Skoda Citigo review

Find out more about the Skoda Citigo in the latest MOTORS Review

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Out of 5


  • - Cheap to buy
  • - Fun to drive
  • - More space than you’d think


  • - Aging design
  • - Cheapest models lack spec
  • - bouncy ride
Model Review

The Citigo is part of a trio of city cars launched by the Volkswagen Group in 2011, which shares the majority of its powertrain and architecture with the VW Up! and SEAT Mii. All three debuted at the Frankfurt Motor Show that year.

The initial model range was simple – Volkswagen’s version had the most colour, trim and powertrain options, while the slightly cheaper Skoda and SEAT models would offer a little less choice, but a smidgen more value.

In reality, there’s very little to choose between the three, and you’d be better off making the judgment based on what you’re offered in terms of the overall deal or finance package.

The Skoda differs from the other two cars only in its front-end styling, which has Skoda’s traditional ‘waterfall’ style grille and slightly wider headlamps; dynamically it’s identical.

Mechanically all three are also the same and each offers the same three-year, 60,000-mile warranty package. They are built together on the same assembly line in Bratislava, Slovakia.

Latest model

The Citigo got a bit of a nip and tuck in 2017 to bring it up to date. It was nothing drastic, though with just the headlights, grille and bumper being redesigned alongside a few minor interior tweaks, the rest of the car stayed essentially the same.

At the same time as the minor facelift, Skoda also introduced automatic city braking as an option, which helps prevent low speed traffic accidents by automatically putting the brakes on to avoid bumping into the car in front.

Overall, the Citigo is a fun little car with plenty of character, although it’s not quite as bright or vibrant as the Volkswagen or SEAT variants, which are marketed at a slightly more youthful target buyer.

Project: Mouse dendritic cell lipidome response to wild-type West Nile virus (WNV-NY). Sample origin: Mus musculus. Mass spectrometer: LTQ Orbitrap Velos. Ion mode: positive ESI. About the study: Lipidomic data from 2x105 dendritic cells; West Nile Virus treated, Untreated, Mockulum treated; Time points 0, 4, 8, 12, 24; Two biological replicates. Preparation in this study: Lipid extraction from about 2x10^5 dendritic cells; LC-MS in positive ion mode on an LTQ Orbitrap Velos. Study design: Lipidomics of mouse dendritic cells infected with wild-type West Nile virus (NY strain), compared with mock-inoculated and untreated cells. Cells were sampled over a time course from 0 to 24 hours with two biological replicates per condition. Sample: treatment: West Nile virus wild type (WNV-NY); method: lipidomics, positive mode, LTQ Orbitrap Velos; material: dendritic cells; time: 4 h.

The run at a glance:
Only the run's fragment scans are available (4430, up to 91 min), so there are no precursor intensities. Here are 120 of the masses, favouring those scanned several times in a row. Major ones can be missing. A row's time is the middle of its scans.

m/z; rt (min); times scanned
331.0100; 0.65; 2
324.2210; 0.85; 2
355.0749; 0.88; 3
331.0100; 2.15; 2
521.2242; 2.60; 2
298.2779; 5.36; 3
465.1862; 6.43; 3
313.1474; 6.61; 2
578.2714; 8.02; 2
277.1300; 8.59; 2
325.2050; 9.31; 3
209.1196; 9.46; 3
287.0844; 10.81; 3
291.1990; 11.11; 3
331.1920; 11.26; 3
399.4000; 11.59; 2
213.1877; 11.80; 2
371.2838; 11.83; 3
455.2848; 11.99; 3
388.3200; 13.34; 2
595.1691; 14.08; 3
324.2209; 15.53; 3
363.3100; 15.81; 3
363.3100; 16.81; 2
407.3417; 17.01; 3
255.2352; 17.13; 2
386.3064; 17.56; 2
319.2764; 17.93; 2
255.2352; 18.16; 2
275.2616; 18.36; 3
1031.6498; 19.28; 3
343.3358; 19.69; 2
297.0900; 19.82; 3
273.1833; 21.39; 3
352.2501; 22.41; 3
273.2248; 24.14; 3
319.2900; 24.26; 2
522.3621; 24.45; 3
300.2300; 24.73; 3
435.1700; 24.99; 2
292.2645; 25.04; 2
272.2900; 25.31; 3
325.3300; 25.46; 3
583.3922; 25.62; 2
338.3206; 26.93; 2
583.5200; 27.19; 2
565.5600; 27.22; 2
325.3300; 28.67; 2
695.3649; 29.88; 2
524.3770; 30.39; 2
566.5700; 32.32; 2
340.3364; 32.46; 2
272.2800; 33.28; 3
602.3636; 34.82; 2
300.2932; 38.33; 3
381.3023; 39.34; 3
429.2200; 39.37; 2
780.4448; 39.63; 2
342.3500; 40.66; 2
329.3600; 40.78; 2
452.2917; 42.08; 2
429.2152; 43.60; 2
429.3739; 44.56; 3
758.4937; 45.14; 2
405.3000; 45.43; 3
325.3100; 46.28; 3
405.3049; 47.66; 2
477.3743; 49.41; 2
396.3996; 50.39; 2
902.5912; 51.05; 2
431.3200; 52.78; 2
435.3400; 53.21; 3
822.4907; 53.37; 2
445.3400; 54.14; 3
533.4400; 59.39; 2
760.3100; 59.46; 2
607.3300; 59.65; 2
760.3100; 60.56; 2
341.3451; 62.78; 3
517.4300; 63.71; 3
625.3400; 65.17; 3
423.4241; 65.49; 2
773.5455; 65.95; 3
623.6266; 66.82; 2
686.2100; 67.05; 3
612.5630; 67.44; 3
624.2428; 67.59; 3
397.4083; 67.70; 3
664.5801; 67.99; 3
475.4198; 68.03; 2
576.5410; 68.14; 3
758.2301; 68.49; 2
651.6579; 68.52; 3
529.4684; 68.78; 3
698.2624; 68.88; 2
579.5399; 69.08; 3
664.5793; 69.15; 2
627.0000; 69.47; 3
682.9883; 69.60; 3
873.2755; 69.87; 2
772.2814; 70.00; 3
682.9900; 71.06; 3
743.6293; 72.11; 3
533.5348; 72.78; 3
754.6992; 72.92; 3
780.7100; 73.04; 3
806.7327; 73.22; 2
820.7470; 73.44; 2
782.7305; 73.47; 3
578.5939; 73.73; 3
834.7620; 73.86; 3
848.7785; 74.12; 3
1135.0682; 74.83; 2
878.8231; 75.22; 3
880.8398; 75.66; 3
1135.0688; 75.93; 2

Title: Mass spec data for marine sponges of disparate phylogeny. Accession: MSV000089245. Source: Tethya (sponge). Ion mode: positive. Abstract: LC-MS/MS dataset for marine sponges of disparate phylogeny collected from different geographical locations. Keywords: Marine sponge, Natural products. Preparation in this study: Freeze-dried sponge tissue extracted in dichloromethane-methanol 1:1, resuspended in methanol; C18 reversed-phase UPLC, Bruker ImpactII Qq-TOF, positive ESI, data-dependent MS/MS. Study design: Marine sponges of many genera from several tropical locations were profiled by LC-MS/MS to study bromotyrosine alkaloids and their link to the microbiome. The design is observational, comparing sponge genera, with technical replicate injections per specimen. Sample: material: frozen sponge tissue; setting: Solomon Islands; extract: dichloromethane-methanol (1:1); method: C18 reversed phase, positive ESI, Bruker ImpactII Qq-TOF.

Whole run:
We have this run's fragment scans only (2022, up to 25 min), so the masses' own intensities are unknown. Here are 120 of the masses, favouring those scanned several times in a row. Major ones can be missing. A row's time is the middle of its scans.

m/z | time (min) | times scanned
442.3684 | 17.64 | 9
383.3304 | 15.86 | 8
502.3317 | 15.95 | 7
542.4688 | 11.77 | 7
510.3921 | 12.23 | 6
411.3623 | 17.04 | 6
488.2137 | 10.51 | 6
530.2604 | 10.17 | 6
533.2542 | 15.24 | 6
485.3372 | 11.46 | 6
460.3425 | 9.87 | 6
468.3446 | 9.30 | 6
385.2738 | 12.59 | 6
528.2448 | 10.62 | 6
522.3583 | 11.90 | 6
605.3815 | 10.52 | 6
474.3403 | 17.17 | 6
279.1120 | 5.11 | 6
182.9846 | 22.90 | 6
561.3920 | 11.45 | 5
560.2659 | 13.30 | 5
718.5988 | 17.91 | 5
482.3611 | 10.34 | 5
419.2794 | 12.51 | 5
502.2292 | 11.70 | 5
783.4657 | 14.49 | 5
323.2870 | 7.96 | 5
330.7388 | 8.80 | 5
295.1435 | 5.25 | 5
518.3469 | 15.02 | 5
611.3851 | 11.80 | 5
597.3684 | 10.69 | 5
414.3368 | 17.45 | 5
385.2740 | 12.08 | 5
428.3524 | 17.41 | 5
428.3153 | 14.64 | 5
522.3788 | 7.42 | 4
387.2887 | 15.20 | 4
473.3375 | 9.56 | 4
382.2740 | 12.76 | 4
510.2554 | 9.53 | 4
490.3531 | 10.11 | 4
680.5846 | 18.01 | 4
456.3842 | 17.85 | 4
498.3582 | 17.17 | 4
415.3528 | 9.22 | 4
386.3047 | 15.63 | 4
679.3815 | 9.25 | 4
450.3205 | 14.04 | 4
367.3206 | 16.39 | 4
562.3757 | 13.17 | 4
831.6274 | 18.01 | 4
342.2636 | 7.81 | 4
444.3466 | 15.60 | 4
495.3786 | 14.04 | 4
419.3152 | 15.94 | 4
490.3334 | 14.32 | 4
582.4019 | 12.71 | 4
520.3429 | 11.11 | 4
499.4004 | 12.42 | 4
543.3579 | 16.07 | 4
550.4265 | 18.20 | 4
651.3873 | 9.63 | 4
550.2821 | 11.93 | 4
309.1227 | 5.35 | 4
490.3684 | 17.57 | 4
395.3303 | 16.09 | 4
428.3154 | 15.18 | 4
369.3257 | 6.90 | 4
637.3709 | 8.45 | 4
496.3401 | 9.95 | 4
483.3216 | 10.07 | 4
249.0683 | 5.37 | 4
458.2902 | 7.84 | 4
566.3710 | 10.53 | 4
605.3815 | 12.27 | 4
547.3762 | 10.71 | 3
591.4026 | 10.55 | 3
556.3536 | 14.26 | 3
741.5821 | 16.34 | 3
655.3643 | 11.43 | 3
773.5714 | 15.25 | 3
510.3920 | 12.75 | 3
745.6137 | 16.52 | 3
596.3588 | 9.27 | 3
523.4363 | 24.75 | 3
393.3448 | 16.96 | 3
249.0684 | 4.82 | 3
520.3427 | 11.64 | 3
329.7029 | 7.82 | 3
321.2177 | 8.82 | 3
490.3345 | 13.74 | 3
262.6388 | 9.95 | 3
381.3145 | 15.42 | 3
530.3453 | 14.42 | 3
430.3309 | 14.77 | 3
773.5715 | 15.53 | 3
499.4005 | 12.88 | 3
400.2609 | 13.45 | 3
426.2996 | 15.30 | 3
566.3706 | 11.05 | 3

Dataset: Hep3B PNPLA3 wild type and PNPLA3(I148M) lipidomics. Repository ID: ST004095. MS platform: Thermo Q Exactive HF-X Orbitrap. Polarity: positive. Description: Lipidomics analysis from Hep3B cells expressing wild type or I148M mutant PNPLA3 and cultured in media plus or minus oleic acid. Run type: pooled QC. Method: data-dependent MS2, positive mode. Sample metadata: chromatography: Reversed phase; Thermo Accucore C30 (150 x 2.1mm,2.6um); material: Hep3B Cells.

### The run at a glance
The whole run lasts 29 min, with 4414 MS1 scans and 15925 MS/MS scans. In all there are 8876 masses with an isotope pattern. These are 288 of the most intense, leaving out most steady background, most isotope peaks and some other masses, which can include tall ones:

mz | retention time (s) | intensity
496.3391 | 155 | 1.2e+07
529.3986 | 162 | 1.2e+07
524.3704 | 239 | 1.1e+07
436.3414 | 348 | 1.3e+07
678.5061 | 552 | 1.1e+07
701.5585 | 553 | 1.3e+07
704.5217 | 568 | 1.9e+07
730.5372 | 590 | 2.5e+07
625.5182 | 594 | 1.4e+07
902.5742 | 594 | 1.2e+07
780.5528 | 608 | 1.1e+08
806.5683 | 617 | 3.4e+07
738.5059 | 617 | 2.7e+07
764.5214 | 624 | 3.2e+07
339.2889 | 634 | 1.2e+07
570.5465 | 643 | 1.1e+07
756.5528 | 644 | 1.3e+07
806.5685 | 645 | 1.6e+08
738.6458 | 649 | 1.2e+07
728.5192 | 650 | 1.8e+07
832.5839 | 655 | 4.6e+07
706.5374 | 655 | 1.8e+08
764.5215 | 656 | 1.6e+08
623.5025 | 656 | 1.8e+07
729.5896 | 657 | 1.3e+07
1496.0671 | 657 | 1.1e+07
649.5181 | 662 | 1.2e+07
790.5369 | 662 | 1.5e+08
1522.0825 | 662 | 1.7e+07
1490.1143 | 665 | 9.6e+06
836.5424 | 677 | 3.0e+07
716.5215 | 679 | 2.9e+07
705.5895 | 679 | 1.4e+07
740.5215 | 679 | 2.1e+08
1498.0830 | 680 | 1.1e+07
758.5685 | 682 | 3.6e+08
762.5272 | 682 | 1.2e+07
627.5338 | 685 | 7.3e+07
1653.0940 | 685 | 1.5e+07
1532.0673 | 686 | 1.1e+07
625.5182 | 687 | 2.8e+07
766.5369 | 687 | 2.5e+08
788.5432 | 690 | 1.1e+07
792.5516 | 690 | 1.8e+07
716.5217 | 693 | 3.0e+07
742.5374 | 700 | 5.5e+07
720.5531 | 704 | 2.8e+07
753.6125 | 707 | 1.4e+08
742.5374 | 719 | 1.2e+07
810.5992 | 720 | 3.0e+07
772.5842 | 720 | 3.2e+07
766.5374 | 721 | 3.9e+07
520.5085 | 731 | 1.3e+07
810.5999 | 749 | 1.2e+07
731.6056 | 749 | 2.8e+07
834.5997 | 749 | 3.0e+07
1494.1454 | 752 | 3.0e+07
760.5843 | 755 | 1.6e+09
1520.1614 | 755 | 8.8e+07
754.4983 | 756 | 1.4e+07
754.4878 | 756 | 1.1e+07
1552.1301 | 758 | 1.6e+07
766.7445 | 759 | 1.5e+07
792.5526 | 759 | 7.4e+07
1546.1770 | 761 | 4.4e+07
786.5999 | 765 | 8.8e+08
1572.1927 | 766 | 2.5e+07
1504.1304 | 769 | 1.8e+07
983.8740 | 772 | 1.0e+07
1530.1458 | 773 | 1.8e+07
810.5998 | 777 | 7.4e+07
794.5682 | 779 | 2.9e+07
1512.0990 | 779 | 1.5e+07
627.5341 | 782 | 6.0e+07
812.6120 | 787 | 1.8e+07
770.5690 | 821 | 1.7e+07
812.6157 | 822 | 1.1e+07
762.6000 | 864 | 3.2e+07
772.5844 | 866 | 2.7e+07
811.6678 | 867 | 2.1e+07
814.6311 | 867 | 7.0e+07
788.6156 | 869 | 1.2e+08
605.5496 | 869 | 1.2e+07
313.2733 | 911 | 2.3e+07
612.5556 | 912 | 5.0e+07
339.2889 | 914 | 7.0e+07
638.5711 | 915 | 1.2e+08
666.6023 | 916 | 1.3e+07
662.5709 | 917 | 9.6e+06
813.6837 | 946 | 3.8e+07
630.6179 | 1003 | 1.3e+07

Value for money

Value for money is key to any car’s success at this level of the market, and the Citigo scores well in this department, with entry-level pricing starting at less than £8,500. But be warned—at that price level, specification is about as basic as it possibly gets.

The range is simple, a handful of trim levels and two variants of the same 1.0-litre engine with either 60bhp or 74bhp, both of which are cheap to run.

Move up the range and the specification gets much better, while still representing good value compared to a number of rivals.

Looks and image


The Citigo isn’t going to win any beauty prizes, but by the same token, it’s not unpleasant to look at.

The 2017 facelift’s new bonnet, lights and grille give the front end a slightly sleeker and more aerodynamic appearance than before, but its sub four-metre length restricts the rest of the styling to nothing other than boxy. But, with that said, it manages to be boxy with a level of chic.

It’s well finished, too - the Citigo might not be a big car, but it feels like a well put together one, and that’s where it really scores.

The interior, in particular, feels solid and secure. The plastics are a bit hard and shiny, but nothing feels like it’s about to rattle or fall off, plus the chunky steering wheel and neatly integrated stereo look the part. SE models upwards also get a smartphone holder, so you can import your apps to the car’s infotainment system.

The range-topping Monte Carlo model deliberately feels a bit sportier, with black and red upholstery seat trim, a red centre console and a piano black finish on the dashboard.

Video review

Space and practicality